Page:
Do anti-nutritional substances harm fish?

Do anti-nutritional substances harm fish?

Anti-nutritional factors in legumes studied for their effect on intestinal function of salmon.

SEEDS from soybeans, peas, lupins and other legumes are protein-rich feedstuffs that are fed to livestock during periods of rapid growth or high egg and milk production.

According to an announcement from the Norwegian School of Veterinary Science, salmon require overall less feed, but the protein content of the feed must be maintained at a high level throughout their entire life cycle.

Legumes are, therefore, appropriate ingredients for fish feed, too, and they are easily available on the world market and reasonably priced. However, they contain a number of so-called anti-nutritional substances that are alien to salmon and can have a negative effect on the growth and health of salmon.

Veterinary researcher Elvis Chikwati conducted doctoral research on how ingredients in feed influence salmon's intestinal function and health, which will make it easier to increase production of salmon while at the same time maintaining good intestinal health.

When Chikwati began work on his doctorate degree at the Norwegian School of Veterinary Science, it was well known that the most common and cheapest soybean meal products generally resulted in enteritis in salmon. Chikwati set out to find out more about the mechanisms causing the effects raw materials from legumes have on intestinal function and about what role some of the anti-nutritional agents play in causing enteritis.

His overall objective was to make it easier to use such ingredients in fish feed as he set out to find the answer to three questions:

1. What is the first thing that happens in the intestines of salmon when they are given feed containing soybean meal?

The answer is that after changing to a feed with soybean meal, the way the intestines function changes very quickly, Chikwati said. The first change that occurred during the first two days was that the fish ate less, probably because they did not "like" the new feed. However, after five days, enteritis could clearly be seen under the microscope.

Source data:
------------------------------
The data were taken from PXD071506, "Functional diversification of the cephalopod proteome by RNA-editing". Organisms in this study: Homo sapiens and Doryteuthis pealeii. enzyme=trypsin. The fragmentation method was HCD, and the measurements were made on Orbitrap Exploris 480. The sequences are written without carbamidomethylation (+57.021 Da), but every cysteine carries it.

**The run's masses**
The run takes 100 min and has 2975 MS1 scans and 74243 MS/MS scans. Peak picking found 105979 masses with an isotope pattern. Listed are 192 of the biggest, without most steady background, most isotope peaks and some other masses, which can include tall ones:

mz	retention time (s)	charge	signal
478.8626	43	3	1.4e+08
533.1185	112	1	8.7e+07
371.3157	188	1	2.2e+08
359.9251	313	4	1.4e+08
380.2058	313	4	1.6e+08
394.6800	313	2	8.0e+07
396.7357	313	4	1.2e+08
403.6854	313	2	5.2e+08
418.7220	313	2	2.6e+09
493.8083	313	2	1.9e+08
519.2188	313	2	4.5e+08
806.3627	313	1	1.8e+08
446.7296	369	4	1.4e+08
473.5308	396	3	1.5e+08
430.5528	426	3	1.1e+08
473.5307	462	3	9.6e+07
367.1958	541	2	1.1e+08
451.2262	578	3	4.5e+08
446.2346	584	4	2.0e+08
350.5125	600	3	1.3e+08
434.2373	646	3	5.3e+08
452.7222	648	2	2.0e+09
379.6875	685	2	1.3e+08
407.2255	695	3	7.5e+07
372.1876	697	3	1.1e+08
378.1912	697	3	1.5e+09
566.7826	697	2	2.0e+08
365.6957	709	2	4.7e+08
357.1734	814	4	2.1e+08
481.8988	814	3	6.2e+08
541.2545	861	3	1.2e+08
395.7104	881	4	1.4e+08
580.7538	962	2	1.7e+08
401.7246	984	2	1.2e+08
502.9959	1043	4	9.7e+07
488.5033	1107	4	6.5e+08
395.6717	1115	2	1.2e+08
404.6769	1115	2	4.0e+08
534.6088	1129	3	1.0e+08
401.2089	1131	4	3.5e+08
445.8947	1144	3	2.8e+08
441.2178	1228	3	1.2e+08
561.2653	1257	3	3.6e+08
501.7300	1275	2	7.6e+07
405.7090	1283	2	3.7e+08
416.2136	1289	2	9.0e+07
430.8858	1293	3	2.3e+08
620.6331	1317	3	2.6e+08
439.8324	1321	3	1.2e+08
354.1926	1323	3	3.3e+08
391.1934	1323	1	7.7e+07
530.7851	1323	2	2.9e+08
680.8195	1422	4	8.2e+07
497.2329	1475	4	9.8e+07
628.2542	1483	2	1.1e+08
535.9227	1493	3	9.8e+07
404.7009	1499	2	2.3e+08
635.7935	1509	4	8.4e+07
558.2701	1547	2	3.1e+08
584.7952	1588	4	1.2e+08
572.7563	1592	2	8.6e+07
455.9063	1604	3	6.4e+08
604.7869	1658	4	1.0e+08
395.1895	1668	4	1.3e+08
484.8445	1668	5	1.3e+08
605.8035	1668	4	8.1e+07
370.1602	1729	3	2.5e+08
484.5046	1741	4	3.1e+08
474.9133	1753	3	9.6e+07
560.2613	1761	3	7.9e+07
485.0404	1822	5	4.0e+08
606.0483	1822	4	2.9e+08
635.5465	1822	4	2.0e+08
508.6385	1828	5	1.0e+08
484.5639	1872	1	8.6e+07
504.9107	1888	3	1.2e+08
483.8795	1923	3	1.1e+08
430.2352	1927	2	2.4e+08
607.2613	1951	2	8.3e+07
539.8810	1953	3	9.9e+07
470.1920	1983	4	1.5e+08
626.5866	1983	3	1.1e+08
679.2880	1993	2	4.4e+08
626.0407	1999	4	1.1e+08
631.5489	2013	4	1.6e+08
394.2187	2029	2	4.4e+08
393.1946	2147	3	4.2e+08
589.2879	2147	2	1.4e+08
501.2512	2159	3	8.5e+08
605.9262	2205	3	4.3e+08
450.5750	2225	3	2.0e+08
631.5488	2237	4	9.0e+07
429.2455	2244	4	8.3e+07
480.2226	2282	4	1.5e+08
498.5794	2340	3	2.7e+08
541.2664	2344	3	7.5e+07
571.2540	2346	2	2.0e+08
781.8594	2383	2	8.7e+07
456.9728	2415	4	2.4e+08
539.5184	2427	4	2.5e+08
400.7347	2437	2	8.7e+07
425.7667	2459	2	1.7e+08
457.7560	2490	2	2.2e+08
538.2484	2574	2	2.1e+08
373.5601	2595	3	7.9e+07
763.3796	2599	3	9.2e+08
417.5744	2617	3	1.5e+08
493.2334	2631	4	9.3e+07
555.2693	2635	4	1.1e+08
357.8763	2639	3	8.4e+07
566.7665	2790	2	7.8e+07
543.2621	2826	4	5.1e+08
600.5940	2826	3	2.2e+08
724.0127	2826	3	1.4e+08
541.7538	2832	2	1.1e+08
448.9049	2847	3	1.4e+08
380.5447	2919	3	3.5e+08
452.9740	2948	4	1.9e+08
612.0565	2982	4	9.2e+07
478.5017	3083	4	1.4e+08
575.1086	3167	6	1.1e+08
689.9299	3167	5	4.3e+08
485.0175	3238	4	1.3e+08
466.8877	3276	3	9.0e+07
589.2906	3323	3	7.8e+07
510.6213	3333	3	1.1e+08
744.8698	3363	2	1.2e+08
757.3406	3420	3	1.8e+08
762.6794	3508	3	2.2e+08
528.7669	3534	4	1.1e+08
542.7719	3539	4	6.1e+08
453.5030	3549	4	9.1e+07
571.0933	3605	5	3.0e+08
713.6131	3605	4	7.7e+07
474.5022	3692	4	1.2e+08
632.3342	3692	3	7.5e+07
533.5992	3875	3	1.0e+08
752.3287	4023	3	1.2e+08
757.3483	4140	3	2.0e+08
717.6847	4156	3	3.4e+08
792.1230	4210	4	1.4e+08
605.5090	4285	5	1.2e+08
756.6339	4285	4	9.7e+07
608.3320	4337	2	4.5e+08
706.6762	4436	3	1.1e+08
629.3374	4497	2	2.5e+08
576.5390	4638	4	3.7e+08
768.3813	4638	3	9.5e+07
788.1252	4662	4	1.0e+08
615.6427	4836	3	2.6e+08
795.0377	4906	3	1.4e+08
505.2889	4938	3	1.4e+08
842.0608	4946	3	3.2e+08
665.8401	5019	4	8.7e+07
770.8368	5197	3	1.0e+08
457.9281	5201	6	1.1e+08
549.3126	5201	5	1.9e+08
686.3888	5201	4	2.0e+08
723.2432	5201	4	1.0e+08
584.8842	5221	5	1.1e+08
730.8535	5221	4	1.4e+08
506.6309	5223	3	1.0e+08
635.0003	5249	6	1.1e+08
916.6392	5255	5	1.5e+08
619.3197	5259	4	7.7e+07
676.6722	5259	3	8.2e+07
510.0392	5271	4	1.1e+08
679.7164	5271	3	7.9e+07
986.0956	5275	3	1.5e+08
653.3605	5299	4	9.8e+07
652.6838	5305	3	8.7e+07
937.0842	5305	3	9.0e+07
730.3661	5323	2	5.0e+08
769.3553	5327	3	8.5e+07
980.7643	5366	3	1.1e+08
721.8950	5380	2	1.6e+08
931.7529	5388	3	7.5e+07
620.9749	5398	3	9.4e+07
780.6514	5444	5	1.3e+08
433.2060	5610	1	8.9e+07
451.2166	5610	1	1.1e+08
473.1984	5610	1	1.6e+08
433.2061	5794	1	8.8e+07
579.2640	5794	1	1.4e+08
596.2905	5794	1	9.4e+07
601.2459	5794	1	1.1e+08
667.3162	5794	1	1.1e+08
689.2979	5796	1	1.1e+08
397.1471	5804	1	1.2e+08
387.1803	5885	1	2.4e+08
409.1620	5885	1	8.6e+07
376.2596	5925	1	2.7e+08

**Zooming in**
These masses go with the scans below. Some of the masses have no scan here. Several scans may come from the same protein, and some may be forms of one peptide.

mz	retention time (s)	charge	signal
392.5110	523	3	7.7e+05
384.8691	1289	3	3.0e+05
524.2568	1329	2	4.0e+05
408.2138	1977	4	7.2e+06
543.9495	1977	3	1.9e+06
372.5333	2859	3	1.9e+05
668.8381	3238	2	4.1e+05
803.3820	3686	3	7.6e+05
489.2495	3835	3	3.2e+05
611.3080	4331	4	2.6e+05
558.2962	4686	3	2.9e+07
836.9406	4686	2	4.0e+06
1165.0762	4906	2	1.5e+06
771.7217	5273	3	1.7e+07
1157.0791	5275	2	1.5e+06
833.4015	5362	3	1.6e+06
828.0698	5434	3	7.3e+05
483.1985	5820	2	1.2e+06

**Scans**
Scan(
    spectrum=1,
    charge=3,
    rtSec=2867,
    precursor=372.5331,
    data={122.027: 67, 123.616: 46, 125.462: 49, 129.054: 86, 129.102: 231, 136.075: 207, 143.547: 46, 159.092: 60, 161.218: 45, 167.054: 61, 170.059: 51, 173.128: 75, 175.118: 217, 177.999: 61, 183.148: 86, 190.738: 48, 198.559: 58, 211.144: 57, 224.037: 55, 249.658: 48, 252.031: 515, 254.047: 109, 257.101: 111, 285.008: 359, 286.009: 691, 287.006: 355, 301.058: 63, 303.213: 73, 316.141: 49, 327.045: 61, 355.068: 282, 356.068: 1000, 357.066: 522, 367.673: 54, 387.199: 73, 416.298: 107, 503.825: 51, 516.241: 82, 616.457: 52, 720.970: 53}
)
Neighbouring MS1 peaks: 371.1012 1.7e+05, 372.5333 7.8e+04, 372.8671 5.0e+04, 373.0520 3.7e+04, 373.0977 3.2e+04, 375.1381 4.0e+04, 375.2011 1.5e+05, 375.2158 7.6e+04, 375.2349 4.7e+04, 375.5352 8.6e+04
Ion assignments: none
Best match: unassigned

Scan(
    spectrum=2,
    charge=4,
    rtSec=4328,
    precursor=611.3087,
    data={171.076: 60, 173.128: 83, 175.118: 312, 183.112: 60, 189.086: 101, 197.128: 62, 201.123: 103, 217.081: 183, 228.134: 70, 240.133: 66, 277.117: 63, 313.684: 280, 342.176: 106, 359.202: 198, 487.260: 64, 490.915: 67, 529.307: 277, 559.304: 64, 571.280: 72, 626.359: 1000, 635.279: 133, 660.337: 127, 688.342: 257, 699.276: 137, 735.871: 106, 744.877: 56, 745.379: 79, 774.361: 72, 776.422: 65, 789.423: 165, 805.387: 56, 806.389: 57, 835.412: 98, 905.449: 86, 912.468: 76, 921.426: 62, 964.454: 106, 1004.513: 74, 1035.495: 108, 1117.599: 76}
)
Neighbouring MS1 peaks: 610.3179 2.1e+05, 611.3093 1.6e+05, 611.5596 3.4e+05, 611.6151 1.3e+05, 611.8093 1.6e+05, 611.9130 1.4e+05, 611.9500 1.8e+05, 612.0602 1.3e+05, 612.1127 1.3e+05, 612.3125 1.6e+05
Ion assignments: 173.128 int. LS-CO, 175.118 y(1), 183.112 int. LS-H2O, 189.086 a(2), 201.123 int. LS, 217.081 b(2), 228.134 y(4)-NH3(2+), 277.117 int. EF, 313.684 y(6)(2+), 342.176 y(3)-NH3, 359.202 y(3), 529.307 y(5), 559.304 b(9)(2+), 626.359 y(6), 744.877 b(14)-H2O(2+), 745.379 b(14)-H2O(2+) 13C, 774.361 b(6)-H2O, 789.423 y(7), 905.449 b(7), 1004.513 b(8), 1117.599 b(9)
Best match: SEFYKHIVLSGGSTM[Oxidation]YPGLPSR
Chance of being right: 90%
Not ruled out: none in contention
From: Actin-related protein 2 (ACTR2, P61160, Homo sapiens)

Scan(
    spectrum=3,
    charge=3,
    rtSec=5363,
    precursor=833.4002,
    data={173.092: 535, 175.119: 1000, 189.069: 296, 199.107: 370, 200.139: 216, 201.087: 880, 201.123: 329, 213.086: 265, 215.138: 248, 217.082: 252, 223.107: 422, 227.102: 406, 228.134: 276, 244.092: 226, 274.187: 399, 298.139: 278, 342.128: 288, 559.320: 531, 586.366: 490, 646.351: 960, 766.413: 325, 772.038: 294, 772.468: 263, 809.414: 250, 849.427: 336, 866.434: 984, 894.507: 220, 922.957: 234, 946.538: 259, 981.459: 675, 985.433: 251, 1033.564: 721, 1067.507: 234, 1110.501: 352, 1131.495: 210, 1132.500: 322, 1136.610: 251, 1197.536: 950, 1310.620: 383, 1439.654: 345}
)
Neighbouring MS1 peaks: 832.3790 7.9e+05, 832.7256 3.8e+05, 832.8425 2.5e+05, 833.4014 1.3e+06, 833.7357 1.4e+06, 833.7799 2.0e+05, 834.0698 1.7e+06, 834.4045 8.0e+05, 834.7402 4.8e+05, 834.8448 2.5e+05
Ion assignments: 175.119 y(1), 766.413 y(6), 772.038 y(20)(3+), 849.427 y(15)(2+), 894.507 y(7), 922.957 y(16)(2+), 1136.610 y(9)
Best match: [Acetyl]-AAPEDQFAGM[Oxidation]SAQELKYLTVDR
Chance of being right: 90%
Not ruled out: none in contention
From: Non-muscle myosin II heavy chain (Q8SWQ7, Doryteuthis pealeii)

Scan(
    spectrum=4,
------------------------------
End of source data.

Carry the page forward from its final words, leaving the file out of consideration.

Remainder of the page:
At the same time, pancreatic enzyme activity in the rear intestine increased, perhaps because the distal intestine, where the inflammation arises, could not manage to digest and reabsorb these enzymes, he said. This assumption goes along with a much lower activity of enzymes on the surface of cells in the distal intestine — enzymes that facilitate the last stage in the digestion of proteins and carbohydrates.

2. How quickly is intestinal mucosa renewed in salmon, and is this process affected by temperature and by soybean meal in feed?

The answer is that the maturation of intestinal cells, which occurs while they wander from their "place of origin" down in the folds of the intestines and up to the top, is much slower in cold-blooded salmon than in warm-blooded animals, Chikwati said. The renewal of intestinal cells only takes a few days in mammals but takes several weeks in salmon. Furthermore, the process was slower when the water around the salmon was 8 degrees C rather than 12 degrees C.

The maturation of intestinal cells was delayed in fish that were given soybean meal in their feed. The cells never reached full maturity. They also found their way more rapidly to the top and appeared to divide not just down in the folds of the intestines but also along the whole length of the intestinal fold.

3. How do certain anti-nutritional substances from soybean meal affect development of inflammation and intestinal function?

The answer is that saponin from soybean meal, when given together with peas, resulted in the same inflammatory reaction as when soybean meal was given alone. This means that the saponin is the cause of the inflammation, either on its own or in combination with other components found in legumes, Chikwati said.

When saponins were given to the fish along with broad beans, sunflower meal, rapeseed and corn gluten meal, they did not cause inflammation but tended to reduce the fish's utilization of nutrients in the feed.

Chikwati's studies show that other anti-nutritional agents from soybean meal, e.g., lectin and trypsin inhibitor, also affect intestinal function and that the effects of these substances are different when given alone versus when mixed together.

Volume:85 Issue:53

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